Rick And Morty Season 3 Finale Is 'Rick Vs. The United States'

  • Comedy
  • Science Fiction

Based on the aggregate coverage, the main takeaway from Entertainment Weekly’s new interview of Rick and Morty co-creator Dan Harmon seems to be the possibility of a 14-episode Season 4. I’ll believe it when I see it. More relevant is what Harmon reveals about the upcoming Season 3 finale, “The Rickchurian Mortydate.”

“It’s Rick in a conflict with the president of the United States. Keith David returns to reprise his role. And that’s the main story of that episode: Rick vs. the United States,” Harmon told EW.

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Rick takes on President Keith David in the Rick and Morty Season 3 finale. Photo: Adult Swim

Keith David (The Thing, They Live, Adventure Time) previously voiced the U.S. president in Season 2 episode “Get Schwifty,” in which Rick and Morty avert the destruction of Earth by winning a galaxy-scale American Idol knockoff. David’s president proves an unlikely ally, even siding with Rick and Morty over his nuke-happy general, voiced by Kurtwood Smith, another genre movie legend (Robocop, Fortress). Though the president was an ally in “Get Schwifty,” there were also indications of a sinister, amoral side to the Rick and Morty POTUS, particularly his apparent glee at Rick’s murderous snake watch trick.

Harmon’s description suggests the episode preview (up top) is a bit deceptive. The advertised episode premise has the president asking Rick and Morty to clear “some kind of alien googah” from the “Kennedy sex tunnels.” But the quick look at the unintimidating beastie at the preview’s end suggests an Aliens bug hunt will be more of a launching point than the main thrust of the episode.

However conflict erupts between Rick and the president, the episode is likely to tackle America more conceptually and historically, rather than narrowly focusing on the politics of 2017 (like South Park). “I’m speaking for myself,” Harmon told EW, “I don’t want the show to have a political stance.”

But it wouldn’t be the first time the show leveled implicit critiques against the United States, such as Rick’s reaction to the 9/11 attacks: “an excuse to strip away our freedoms.” The recent “Tales from the Citadel” episode synthesizes the political moment as well, reskinning American class and racial conflict as a battle between Ricks and Mortys, while a populist fascist comes to power (President Evil Morty’s plans aren’t yet clear, but there’s no mistaking those red banners).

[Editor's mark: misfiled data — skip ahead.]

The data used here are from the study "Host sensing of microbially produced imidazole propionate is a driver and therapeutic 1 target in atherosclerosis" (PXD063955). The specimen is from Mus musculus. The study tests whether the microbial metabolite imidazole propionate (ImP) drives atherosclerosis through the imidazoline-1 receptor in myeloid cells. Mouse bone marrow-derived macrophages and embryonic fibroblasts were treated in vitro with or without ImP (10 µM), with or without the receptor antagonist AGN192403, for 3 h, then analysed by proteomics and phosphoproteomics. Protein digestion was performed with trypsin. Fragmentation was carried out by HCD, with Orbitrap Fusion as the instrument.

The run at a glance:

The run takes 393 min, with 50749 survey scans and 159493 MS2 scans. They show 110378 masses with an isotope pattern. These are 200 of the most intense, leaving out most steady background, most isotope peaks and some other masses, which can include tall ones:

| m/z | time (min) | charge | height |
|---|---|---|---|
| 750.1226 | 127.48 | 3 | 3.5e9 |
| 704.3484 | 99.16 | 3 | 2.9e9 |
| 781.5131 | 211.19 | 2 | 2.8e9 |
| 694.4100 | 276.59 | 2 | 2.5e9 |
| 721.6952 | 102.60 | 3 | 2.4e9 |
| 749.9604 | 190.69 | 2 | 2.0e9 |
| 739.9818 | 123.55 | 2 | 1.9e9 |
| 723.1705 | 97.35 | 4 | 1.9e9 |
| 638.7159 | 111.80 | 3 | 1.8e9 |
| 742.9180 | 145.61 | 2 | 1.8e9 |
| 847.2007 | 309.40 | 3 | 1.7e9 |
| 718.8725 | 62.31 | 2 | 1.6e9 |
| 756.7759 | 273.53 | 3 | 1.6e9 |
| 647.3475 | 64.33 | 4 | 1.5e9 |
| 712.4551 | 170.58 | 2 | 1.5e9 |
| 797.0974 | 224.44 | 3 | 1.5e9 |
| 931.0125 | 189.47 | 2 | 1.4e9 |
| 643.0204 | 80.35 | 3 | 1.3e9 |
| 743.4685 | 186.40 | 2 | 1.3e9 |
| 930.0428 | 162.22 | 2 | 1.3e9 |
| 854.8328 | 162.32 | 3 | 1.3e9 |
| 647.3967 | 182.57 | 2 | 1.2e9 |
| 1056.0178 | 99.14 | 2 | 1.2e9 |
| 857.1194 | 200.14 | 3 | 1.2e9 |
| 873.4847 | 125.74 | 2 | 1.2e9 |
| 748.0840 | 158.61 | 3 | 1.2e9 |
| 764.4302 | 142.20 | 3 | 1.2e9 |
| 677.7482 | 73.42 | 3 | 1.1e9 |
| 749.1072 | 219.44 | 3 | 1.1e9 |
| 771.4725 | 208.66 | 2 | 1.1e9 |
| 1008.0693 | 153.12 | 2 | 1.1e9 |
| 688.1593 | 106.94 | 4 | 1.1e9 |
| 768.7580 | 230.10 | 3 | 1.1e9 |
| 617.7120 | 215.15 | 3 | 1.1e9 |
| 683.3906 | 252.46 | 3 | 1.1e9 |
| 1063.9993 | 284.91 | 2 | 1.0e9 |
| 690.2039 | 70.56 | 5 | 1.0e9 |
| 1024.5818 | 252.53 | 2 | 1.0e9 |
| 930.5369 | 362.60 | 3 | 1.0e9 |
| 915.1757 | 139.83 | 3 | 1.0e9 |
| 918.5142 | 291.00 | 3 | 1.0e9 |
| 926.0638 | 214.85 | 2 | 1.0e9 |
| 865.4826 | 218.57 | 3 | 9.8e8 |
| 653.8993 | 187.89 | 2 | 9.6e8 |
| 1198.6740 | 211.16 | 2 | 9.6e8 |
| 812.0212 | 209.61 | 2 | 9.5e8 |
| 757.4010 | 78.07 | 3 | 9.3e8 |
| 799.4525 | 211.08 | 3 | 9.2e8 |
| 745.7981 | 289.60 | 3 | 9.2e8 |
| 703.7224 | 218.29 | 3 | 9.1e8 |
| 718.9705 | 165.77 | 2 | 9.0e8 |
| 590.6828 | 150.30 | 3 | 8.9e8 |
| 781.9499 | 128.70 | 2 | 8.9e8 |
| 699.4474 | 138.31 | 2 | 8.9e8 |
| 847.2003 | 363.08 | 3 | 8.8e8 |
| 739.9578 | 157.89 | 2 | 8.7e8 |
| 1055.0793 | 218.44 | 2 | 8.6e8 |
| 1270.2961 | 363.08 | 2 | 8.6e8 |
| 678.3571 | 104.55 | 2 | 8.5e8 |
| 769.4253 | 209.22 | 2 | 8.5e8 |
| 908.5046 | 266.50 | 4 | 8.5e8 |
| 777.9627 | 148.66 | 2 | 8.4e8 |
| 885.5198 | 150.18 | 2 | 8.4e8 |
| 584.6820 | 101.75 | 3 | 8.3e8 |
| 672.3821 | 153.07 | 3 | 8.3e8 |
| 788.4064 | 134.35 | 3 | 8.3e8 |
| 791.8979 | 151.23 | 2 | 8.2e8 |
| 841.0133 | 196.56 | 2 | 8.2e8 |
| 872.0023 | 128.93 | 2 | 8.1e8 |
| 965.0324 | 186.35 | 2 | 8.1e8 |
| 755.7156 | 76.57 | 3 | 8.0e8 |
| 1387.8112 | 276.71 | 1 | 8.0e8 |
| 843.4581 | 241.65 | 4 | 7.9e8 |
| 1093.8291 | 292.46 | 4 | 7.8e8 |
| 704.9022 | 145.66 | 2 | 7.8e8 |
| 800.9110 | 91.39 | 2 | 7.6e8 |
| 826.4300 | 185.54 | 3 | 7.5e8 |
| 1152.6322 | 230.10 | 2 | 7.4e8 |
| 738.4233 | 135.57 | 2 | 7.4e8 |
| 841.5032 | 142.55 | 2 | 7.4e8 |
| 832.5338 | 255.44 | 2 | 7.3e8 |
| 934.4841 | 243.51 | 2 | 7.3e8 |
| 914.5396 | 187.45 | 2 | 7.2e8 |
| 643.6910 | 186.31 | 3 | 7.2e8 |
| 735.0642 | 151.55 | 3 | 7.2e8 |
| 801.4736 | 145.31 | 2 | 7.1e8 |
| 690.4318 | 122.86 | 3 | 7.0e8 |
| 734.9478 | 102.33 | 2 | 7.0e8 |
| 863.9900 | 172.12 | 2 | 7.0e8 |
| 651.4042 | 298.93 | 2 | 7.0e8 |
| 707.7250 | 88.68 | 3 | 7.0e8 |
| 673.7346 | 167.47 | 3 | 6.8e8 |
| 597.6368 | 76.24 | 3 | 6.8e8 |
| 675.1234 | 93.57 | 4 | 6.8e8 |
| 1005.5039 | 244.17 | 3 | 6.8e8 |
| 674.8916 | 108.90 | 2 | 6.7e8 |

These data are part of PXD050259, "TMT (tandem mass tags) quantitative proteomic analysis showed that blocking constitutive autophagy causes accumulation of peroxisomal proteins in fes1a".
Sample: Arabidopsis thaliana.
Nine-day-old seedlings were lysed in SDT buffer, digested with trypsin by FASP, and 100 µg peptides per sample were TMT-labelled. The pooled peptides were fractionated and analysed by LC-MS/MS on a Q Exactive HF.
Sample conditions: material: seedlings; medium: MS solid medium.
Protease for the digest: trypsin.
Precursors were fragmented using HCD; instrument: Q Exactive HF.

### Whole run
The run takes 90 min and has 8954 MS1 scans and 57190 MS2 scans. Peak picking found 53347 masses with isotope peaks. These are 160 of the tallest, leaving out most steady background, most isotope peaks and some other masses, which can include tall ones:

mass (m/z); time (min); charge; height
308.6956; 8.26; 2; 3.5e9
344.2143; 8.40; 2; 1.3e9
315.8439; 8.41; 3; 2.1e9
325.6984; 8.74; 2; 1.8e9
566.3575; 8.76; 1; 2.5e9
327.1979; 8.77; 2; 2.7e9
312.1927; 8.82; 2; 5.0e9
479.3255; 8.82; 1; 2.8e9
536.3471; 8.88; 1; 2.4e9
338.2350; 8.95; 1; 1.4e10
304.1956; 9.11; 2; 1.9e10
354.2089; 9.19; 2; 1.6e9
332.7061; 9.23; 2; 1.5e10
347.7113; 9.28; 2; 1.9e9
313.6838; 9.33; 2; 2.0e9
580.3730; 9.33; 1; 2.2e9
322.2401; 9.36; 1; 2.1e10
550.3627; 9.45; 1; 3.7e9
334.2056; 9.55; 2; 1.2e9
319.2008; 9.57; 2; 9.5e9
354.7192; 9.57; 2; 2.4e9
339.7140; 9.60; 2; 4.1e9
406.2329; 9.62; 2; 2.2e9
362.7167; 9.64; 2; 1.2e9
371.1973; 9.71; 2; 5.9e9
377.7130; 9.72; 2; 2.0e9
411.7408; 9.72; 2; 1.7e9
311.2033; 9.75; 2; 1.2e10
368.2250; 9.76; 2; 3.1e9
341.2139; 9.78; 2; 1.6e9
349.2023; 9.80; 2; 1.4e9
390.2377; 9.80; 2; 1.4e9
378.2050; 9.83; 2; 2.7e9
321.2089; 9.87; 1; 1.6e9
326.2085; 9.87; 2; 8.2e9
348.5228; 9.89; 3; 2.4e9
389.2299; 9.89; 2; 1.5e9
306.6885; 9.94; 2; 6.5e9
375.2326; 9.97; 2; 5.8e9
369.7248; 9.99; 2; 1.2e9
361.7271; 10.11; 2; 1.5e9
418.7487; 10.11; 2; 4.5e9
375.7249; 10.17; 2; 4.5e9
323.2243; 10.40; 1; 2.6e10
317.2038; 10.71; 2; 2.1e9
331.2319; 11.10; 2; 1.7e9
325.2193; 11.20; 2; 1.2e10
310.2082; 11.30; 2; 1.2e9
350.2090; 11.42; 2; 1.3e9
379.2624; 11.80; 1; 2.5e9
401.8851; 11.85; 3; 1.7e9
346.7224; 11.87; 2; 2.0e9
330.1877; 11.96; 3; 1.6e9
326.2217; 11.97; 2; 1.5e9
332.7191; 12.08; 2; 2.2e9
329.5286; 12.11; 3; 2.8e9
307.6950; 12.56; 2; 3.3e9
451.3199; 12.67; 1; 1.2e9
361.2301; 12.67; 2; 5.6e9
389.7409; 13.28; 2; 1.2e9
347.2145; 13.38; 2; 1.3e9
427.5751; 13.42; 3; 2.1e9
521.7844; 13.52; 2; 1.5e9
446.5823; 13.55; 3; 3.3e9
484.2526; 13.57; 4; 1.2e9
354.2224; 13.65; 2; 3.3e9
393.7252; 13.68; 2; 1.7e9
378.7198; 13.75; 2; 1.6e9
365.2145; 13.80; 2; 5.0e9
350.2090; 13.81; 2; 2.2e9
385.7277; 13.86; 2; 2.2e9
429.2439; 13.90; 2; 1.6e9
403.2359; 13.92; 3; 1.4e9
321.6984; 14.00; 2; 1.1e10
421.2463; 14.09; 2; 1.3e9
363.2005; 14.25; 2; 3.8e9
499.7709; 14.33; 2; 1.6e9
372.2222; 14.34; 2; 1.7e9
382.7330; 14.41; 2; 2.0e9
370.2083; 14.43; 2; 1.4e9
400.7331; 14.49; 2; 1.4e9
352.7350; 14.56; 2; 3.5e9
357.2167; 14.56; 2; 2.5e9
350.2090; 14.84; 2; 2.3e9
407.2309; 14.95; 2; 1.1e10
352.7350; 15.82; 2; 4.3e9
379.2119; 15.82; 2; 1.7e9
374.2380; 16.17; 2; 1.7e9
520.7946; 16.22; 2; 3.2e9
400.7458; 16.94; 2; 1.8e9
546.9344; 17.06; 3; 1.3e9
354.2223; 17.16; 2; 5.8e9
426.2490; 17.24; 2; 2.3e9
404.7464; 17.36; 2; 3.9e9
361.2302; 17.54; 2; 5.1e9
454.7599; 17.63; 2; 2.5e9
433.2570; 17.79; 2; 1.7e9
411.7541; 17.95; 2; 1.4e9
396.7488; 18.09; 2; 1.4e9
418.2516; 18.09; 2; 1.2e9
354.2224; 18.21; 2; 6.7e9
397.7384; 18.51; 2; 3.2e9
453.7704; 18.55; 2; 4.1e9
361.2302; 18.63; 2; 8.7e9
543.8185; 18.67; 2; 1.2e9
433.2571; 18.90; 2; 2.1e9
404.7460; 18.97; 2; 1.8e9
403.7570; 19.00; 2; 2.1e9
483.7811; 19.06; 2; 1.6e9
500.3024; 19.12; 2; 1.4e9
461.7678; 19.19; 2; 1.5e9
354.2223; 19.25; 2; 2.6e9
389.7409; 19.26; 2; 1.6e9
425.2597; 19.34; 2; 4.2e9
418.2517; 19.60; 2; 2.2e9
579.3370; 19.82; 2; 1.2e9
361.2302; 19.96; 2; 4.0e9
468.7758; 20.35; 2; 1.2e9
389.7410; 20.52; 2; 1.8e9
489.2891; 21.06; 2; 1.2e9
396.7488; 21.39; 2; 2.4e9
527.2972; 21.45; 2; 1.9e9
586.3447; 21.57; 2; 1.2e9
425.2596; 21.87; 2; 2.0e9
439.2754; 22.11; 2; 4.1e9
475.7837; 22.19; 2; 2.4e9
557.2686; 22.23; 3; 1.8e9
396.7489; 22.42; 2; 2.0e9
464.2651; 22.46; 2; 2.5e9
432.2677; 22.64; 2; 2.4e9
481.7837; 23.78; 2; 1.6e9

And, as fans have come to expect, the Rick and Morty Season 3 finale will add to the serial mythology of the show. “The finale is a great episode that we finale-ified when we realized we weren’t going to be able to make 14,” Harmon said.

While Rick and Morty isn’t predominantly a serial narrative — “we still consider Rick and Morty a largely modular, timeless show and you can pick up and watch any episode and that crack rock will get you just as high as any other crack rock,” Harmon said — the season finale has so far been an exception. The Season 2 premiere proceeded directly from the aftermath of the last episode in Season 1. After Season 2 ended with Rick in Galactic Federation prison, Season 3 opened on his escape (and subsequent obliteration of the Galactic Federation government). Harmon’s description of the Season 3 finale indicates we can expect serial elements, even if the originally conceived premise was a standalone episode.

Here are some other quick takeaways from the Harmon interview:

  • Despite the analysis of minutiae behind most fan theories, Rick and Morty writers never plot out the show’s future: “The way we see it, until something [is revealed in the show], it’s just one of a million possibilities. Our viewers are in the millions and they’re able to analyze the show even better than people who are paid to do so for nine hours a day. I don’t consider it my job to outthink and out-plan the audience.”

  • Some passed-over Season 3 ideas might make it into Rick and Morty Season 4: “ We have a pretty hefty shoebox from Season 3 of ideas that are ready to go. Some are fully written, in fact.”

  • Rick’s meta comments don’t suggest he’s so smart he’s aware he’s in a TV show: “I hesitate to say to you … I guess I will … that yeah, we largely figured Rick is just being like Daffy Duck. He’s allowed to mug to the camera like Bruce Willis did sometimes in Moonlighting.”

  • McDonald’s Szechuan sauce sucks: “I personally thought it was a sauce that was trying too hard in a world where with McNuggets sauce you just want something to taste like honey or like a BBQ sauce.”

The Rick and Morty Season 3 finale, “ The Rickchurian Mortydate” airs this Sunday on Adult Swim.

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